I miss frogs. I really do. And turtles and snakes. Bugs, not so much. As I walked around More-Brewer today, I passed by some pretty swampy areas - more on that later - and got to thinking of the sounds I've been missing: spring peepers peeping, green frogs startlingly chirping before jumping into ponds, and toads croaking the day away.
Instead, as I started out today, I found sledders, dads and kids. I thought about the frog gap that must exist between them. My guess is that the little guys have been introduced to frogs and are excited by them, but have temporarily left them off their list of stuff that's cool with all the snow around, and that the dads are so busy with their lives they hardly think about them at all. I hope the kids will reintroduce their parents to the wonderful world of amphibians through their schools and camps, and that they act as a gateway to nature for them all.
More-Brewer is a treasure to me. It's nearby my home, and has abundances of both history and nature, more than 150 acres of nineteenth century farmland. The Brewer family's legacy in Hingham is open space. They owned this place as well as the land that is now World's End Reservation. As I walked I pondered the stonewalls that once formed the foundation of what must have been a huge barn. The nearby fields once fed the sheep that were raised here. And, no doubt, some of the younger woods here were once fields as well.
I made a mistake today. I've stated before that I tend to walk trails in familiar places in consistent patterns. Today, I bucked that trend and went left where I usually go right. All of the intersections were backwards to me, and soon I found myself in a place I had never been before, Bear Swamp. And I mean that literally.
I found a footbridge I had never seen, and of course, had to cross it. A cross country skier had done so before me, so I figured all was good. Apparently that was awhile ago, though, as I scared up two flocks of black ducks, a total of 18 birds. They took off so quickly and vertically that I could hear branches breaking in the trees above as they fled. Sorry, gang.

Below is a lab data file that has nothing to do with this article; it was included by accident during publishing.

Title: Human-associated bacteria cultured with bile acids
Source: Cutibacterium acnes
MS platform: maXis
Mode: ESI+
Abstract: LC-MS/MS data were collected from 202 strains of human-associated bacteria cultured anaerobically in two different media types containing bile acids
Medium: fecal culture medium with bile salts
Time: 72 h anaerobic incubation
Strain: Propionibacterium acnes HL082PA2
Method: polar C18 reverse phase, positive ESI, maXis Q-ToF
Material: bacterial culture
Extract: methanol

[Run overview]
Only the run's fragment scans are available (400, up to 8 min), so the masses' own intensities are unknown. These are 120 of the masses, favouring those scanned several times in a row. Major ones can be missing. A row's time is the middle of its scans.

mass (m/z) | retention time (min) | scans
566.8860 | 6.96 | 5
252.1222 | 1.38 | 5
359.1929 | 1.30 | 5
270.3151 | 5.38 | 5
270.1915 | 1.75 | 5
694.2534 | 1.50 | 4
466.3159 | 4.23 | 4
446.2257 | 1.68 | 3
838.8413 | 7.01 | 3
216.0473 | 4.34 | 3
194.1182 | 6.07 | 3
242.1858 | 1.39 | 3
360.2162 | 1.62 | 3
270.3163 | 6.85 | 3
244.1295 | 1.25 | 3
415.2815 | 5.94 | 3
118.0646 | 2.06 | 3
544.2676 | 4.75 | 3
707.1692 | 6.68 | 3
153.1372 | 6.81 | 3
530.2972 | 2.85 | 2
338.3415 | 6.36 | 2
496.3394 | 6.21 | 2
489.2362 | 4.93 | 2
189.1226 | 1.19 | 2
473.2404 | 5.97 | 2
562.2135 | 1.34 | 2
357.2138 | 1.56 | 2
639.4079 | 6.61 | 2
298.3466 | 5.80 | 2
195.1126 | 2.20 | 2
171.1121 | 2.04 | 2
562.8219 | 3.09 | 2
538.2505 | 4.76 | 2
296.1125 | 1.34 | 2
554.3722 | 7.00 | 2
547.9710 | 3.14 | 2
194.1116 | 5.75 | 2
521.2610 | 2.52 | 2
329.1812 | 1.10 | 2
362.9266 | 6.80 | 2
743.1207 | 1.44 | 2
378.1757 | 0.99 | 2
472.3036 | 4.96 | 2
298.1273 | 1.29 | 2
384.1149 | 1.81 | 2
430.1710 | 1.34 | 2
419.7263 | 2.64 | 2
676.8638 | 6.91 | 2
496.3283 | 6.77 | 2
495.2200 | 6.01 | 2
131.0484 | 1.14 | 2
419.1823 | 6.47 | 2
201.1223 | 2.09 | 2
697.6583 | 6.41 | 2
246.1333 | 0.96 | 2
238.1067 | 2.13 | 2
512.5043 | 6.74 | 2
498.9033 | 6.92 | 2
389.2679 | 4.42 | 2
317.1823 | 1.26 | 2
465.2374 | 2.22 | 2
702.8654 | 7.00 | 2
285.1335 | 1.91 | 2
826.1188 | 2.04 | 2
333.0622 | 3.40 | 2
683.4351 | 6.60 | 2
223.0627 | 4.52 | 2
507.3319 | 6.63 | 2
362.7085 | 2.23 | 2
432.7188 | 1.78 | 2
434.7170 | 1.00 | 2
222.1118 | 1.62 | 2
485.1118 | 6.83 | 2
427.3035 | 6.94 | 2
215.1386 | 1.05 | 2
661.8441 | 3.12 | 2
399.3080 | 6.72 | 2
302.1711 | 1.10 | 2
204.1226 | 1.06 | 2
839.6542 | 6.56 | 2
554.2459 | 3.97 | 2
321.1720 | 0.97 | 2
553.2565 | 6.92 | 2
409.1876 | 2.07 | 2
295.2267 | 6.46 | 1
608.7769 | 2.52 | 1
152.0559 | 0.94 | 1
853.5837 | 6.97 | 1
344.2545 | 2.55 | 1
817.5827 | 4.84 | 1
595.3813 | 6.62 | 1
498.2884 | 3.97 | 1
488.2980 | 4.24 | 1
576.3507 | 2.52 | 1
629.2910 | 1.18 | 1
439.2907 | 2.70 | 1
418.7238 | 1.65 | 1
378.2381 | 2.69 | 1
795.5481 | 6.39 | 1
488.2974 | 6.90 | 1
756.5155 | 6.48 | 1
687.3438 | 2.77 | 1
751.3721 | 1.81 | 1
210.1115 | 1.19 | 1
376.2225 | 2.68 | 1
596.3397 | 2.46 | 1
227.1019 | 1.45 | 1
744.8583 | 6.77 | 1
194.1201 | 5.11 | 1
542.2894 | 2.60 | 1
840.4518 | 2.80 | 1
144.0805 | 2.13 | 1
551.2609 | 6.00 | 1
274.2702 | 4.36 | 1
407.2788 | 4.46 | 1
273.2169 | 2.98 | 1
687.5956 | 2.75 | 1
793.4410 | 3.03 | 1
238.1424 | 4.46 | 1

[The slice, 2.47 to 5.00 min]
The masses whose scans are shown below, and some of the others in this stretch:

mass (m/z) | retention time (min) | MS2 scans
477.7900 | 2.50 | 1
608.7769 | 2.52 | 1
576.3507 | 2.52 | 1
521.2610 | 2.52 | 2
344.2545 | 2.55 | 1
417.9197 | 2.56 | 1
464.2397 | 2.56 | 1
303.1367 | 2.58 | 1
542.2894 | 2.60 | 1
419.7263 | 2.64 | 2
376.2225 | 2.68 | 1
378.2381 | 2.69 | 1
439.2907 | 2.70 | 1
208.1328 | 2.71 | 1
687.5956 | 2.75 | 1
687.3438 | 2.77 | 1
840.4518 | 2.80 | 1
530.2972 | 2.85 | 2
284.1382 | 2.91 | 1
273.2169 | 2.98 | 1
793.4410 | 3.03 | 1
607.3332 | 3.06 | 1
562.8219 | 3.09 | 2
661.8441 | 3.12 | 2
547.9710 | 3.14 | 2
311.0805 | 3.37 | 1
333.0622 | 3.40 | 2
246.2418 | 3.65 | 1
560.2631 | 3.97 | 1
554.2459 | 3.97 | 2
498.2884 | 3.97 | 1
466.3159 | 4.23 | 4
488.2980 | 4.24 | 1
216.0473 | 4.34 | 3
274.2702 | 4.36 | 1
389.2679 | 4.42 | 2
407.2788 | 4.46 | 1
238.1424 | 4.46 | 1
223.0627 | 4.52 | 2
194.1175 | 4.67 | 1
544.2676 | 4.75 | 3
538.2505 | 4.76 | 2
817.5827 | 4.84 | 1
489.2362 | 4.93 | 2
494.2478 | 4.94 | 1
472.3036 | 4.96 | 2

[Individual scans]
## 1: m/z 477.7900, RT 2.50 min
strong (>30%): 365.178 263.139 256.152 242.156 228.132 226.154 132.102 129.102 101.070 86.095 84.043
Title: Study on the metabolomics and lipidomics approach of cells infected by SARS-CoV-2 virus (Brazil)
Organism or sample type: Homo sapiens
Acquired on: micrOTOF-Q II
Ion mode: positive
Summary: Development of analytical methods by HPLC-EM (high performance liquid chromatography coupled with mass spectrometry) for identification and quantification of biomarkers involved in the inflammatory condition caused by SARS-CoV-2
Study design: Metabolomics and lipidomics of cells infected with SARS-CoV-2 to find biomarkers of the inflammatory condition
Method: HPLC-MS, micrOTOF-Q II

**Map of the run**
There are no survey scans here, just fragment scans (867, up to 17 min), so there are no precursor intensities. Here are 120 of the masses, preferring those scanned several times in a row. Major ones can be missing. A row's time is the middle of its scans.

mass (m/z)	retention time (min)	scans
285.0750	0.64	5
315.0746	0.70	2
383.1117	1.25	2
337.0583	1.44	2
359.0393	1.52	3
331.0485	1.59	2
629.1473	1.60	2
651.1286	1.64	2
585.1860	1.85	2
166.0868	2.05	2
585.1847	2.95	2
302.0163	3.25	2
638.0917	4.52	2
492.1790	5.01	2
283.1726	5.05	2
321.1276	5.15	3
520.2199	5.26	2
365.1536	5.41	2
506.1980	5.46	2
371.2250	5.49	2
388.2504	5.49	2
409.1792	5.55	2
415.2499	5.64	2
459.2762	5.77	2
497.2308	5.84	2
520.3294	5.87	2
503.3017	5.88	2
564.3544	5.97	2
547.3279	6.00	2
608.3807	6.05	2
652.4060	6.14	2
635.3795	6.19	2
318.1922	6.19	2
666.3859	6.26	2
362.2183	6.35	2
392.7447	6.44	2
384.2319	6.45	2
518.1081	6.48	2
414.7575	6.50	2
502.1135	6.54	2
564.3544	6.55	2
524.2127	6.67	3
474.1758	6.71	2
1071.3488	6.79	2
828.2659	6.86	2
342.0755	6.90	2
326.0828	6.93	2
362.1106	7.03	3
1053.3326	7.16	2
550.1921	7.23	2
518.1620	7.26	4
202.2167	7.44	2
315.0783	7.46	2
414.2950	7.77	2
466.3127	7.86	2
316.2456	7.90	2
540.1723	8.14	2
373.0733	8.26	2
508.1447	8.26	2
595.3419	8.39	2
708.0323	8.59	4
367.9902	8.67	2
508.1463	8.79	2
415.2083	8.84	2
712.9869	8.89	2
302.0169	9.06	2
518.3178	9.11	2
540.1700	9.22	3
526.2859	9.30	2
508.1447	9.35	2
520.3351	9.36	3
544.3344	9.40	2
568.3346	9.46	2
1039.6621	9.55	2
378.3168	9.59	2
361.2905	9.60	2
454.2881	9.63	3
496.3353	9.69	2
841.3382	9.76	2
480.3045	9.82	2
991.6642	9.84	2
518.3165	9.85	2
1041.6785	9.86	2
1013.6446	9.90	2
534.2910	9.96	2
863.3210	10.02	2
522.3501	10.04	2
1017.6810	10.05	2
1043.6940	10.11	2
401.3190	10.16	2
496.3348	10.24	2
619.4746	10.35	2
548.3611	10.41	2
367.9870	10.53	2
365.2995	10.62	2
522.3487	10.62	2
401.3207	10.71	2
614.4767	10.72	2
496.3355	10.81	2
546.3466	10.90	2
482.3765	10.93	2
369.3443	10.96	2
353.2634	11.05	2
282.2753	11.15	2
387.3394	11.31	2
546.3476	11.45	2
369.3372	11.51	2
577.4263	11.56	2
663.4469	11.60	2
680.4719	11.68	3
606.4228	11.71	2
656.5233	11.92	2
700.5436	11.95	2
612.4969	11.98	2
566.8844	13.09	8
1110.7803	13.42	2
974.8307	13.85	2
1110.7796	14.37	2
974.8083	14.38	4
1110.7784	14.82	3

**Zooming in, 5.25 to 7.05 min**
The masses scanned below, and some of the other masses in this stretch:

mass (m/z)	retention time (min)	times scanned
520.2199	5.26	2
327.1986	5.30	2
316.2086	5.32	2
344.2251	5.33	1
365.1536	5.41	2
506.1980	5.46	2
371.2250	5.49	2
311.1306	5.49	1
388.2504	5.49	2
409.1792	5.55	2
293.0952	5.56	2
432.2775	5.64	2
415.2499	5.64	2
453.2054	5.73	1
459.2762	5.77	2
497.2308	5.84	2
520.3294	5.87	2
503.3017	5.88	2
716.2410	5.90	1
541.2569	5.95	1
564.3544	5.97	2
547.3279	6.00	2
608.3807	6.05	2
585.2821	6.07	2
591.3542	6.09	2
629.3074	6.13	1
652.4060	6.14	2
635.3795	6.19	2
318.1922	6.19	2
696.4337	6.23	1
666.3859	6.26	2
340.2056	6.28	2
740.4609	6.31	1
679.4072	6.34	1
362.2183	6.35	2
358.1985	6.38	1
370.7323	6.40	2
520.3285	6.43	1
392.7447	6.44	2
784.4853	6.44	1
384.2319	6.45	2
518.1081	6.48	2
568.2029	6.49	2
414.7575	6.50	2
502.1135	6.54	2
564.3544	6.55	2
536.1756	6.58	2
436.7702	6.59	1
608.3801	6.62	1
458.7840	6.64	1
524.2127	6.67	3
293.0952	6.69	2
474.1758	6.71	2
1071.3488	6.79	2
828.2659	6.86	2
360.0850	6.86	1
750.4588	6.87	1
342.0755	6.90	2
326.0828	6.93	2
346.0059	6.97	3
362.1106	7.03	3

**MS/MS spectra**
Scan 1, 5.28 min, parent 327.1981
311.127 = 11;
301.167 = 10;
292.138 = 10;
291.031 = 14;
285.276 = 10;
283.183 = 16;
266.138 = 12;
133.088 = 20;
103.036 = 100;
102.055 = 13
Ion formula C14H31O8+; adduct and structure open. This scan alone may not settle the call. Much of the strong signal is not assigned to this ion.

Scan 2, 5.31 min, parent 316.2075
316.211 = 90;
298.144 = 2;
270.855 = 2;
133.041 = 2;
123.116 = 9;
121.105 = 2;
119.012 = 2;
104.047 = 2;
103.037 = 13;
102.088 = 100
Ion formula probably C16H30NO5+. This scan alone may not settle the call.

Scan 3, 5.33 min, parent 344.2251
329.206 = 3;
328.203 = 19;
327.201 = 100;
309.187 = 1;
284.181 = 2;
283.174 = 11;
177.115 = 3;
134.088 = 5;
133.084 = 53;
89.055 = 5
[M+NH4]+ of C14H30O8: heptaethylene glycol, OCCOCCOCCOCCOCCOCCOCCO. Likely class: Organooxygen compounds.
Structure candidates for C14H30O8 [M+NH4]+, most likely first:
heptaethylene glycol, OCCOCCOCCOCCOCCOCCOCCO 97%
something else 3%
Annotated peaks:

The brush got thick, and I could see that the skier had turned around. No worries, a snowshoer had been here as well. I followed the big footprints forward over two more bridges, one made of pressure-treated lumber, and another from logs as natural as anything standing nearby.
I suddenly reached a divide in the trail. I could see that the snowhoer had come in on one set of tracks and walked out of the woods on the other. I chose the set moving forward and found myself on a beautiful oak hummock with a flock of chickadees. But I was entirely lost.
I could hear the commuter rail in the distance, so I knew that was to the west. I could see a few hills and guessed at their placement on the map. I stepped off the trail and started to walk toward what I thought was the exit. But I came to a stream. I couldn't discern its width and moved forward slowly. I knew I had to cross it one way or another, and looked around for a fordable spot.
In a blink, the ice broke beneath me and my left leg sunk into the freezing cold water up to my thigh. As I hadn't hit any bottom with my foot I fell backwards just as my right leg broke through, to try to redistribute my weight. As I landed, my right arm hit a small tree, which I grabbed onto and pulled myself backwards, out of the water.
I stood up and resigned myself to backtracking. I re-crossed a bridge and notcied that in the distance there was a heavier one. It wasn't the way I had come, but that bridge could carry a car if needed. It had to be a main trail. Past the tracks of a running fox, through some briars that tore at my jeans and overstepping a pile of deer scat, I made it to the trail. I still had no idea where I was, but using my internal compass, I turned left. After three minutes, I noticed a distant bank of rhododendrons, and knew exactly where I was.
I followed that trail to the nearest cup of hot chocolate I could find.
Time: 75 minutes.
New species: None.
Stranger hellos: None.
What else got done: my baby boy's laundry; lots of nonprofit work; preparation for a hectic week ahead; heard the sad news that a friend, possibly the greatest U.S. Coast Guardsman of all time, passed away in his sleep last night in Melbourne, Florida.